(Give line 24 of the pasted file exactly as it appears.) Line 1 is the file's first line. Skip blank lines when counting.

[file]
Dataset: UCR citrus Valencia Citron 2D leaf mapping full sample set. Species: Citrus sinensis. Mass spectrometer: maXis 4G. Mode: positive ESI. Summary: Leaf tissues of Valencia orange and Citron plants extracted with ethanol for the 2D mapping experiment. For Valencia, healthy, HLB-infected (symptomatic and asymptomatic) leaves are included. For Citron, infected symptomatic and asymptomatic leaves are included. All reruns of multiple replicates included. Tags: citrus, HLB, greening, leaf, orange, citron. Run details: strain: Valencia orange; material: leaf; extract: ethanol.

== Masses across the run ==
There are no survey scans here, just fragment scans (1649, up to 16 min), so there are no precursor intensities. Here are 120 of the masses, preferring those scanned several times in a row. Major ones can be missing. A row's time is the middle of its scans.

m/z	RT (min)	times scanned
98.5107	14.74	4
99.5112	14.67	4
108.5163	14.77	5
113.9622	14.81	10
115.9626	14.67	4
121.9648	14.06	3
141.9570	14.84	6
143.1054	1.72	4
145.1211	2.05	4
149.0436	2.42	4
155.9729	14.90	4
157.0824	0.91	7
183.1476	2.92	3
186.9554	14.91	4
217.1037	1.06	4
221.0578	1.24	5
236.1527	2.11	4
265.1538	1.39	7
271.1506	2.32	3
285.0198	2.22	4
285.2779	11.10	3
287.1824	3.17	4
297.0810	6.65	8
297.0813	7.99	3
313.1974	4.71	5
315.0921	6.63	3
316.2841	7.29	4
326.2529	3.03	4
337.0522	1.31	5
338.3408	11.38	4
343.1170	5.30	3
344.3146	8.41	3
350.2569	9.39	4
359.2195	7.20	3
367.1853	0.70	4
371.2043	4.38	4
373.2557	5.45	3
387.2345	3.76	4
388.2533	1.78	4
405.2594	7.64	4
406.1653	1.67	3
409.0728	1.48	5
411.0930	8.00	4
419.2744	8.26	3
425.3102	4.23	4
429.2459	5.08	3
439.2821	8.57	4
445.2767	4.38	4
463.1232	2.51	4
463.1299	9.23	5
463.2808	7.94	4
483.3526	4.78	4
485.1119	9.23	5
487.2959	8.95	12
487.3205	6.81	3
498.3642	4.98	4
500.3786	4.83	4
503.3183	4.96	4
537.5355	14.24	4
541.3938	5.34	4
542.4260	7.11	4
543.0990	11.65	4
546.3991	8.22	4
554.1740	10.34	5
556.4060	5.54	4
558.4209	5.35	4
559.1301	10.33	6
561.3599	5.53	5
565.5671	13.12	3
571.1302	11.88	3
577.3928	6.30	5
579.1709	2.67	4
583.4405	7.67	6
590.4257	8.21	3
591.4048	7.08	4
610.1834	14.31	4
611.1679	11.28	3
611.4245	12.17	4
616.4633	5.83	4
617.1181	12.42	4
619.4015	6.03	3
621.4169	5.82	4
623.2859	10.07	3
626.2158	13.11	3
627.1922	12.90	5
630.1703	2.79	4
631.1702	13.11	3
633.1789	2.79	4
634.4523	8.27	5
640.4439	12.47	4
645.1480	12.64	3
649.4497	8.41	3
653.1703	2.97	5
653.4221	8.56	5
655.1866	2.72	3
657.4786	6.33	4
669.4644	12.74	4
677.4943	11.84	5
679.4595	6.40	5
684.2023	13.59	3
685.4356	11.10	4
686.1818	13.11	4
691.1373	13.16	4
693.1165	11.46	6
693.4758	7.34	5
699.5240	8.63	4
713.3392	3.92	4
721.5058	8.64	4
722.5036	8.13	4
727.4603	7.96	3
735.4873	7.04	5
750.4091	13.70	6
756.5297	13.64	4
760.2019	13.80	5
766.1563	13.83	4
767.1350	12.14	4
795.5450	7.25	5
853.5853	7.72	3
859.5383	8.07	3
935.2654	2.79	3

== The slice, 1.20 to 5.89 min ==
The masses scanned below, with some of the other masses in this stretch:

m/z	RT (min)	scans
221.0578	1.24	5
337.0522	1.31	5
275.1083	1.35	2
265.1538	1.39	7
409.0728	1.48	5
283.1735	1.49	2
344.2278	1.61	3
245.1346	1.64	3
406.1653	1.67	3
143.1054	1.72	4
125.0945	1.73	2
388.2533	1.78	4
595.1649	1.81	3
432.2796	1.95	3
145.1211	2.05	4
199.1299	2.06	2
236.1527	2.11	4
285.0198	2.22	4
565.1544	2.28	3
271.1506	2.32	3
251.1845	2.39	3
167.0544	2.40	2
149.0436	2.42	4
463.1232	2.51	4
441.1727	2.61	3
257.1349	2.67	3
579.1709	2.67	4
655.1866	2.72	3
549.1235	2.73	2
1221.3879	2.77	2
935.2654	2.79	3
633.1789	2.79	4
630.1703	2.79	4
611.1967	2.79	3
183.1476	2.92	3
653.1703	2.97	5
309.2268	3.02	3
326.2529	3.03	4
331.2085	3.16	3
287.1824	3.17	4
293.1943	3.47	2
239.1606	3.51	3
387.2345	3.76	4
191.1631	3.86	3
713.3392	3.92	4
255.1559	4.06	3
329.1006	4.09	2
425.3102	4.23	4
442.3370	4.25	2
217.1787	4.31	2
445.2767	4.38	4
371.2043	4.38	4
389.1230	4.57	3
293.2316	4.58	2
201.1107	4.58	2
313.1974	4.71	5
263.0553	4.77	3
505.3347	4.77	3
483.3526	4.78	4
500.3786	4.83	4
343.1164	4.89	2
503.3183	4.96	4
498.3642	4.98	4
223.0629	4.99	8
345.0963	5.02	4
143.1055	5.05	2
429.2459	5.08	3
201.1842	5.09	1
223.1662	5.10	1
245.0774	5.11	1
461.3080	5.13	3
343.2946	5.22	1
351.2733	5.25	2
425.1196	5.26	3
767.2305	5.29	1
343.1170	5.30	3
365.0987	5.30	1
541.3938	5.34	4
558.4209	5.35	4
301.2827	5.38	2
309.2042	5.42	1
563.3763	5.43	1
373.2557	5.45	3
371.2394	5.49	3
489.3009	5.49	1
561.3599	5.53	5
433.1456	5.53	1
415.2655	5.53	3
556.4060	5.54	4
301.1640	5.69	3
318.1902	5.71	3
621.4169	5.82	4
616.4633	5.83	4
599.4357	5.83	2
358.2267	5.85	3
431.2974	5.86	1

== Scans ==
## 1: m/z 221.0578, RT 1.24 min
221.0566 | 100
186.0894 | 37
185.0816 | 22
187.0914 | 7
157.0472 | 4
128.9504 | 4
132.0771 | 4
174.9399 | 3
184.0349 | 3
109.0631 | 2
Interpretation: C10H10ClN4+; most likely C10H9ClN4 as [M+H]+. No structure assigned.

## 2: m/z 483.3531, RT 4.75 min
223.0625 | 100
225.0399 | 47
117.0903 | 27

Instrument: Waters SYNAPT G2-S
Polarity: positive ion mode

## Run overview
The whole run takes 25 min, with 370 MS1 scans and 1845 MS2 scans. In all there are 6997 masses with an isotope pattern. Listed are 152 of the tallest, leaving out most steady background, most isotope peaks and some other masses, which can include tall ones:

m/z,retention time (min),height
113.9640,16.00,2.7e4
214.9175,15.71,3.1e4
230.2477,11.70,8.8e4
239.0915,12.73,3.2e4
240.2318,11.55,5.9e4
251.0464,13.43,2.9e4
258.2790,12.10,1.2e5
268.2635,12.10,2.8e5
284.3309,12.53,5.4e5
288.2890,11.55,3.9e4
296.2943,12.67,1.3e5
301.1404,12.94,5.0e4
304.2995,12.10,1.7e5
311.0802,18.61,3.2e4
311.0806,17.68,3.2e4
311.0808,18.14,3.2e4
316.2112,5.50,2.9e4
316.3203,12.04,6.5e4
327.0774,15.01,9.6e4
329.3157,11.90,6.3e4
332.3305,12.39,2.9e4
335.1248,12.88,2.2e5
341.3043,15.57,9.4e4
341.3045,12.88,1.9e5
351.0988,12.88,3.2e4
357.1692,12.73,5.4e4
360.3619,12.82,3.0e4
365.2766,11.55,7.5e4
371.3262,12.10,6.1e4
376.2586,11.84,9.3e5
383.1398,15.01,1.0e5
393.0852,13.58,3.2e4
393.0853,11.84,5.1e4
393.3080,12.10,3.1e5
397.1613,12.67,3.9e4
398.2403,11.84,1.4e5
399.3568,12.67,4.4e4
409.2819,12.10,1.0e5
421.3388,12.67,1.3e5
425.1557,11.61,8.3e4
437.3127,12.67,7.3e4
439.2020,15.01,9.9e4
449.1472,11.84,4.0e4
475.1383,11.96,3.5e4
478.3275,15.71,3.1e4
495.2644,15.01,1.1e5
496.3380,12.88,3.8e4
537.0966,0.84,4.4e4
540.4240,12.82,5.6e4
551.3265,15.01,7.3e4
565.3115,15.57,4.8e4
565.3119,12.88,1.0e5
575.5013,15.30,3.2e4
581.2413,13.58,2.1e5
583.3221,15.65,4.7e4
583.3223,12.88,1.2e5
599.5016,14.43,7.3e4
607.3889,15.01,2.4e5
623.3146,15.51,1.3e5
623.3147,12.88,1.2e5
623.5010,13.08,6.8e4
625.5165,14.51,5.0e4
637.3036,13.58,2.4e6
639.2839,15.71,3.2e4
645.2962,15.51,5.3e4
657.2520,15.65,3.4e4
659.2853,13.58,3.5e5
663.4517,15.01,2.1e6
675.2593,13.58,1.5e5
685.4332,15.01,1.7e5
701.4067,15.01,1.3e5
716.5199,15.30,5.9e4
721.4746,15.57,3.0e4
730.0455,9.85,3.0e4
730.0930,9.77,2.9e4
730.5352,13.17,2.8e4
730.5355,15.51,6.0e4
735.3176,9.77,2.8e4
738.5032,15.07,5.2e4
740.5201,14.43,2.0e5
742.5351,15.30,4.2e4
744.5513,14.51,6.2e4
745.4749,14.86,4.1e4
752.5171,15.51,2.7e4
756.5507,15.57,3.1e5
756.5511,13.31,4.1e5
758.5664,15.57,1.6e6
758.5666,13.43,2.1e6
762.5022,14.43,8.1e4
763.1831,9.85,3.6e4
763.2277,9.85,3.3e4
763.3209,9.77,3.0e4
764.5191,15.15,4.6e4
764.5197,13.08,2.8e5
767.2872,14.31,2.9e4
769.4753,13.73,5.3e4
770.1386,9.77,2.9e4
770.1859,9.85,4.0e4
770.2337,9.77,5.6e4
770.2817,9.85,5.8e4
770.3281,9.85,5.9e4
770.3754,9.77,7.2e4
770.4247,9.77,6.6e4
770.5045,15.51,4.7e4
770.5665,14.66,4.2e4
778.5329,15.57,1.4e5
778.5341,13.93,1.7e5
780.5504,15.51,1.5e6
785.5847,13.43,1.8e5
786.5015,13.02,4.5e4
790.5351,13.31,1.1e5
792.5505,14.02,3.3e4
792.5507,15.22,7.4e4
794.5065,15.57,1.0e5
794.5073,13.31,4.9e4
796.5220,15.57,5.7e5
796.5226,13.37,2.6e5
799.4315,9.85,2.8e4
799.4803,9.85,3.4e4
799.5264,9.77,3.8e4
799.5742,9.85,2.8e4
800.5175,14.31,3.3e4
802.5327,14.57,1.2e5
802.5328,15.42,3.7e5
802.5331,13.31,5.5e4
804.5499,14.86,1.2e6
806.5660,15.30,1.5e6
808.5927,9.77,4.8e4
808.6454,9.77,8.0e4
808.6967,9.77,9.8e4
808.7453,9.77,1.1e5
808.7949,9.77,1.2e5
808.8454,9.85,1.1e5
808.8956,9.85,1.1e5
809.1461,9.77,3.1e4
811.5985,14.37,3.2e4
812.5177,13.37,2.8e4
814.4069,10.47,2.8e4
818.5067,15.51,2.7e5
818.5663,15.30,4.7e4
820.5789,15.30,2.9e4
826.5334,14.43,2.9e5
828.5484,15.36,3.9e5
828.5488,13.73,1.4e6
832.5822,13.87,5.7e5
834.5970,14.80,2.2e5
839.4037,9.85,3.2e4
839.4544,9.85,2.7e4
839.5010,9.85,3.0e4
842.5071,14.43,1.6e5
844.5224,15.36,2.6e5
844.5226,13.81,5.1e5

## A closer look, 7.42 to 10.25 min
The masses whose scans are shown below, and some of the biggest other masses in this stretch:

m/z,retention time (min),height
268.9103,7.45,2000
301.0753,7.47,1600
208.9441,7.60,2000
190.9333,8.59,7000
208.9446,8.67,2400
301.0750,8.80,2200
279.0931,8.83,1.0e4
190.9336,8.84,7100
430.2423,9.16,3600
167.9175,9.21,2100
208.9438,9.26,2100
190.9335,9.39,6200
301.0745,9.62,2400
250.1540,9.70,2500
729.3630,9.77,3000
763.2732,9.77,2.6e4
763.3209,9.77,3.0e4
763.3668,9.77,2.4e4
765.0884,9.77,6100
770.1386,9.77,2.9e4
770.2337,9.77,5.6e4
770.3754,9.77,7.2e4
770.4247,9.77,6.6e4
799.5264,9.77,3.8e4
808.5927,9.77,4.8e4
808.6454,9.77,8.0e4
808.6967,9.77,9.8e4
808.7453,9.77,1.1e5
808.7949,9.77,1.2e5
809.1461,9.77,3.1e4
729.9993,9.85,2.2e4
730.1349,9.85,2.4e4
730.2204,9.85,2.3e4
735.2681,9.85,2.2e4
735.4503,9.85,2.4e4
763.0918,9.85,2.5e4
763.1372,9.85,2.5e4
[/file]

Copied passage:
285.0198	2.22	4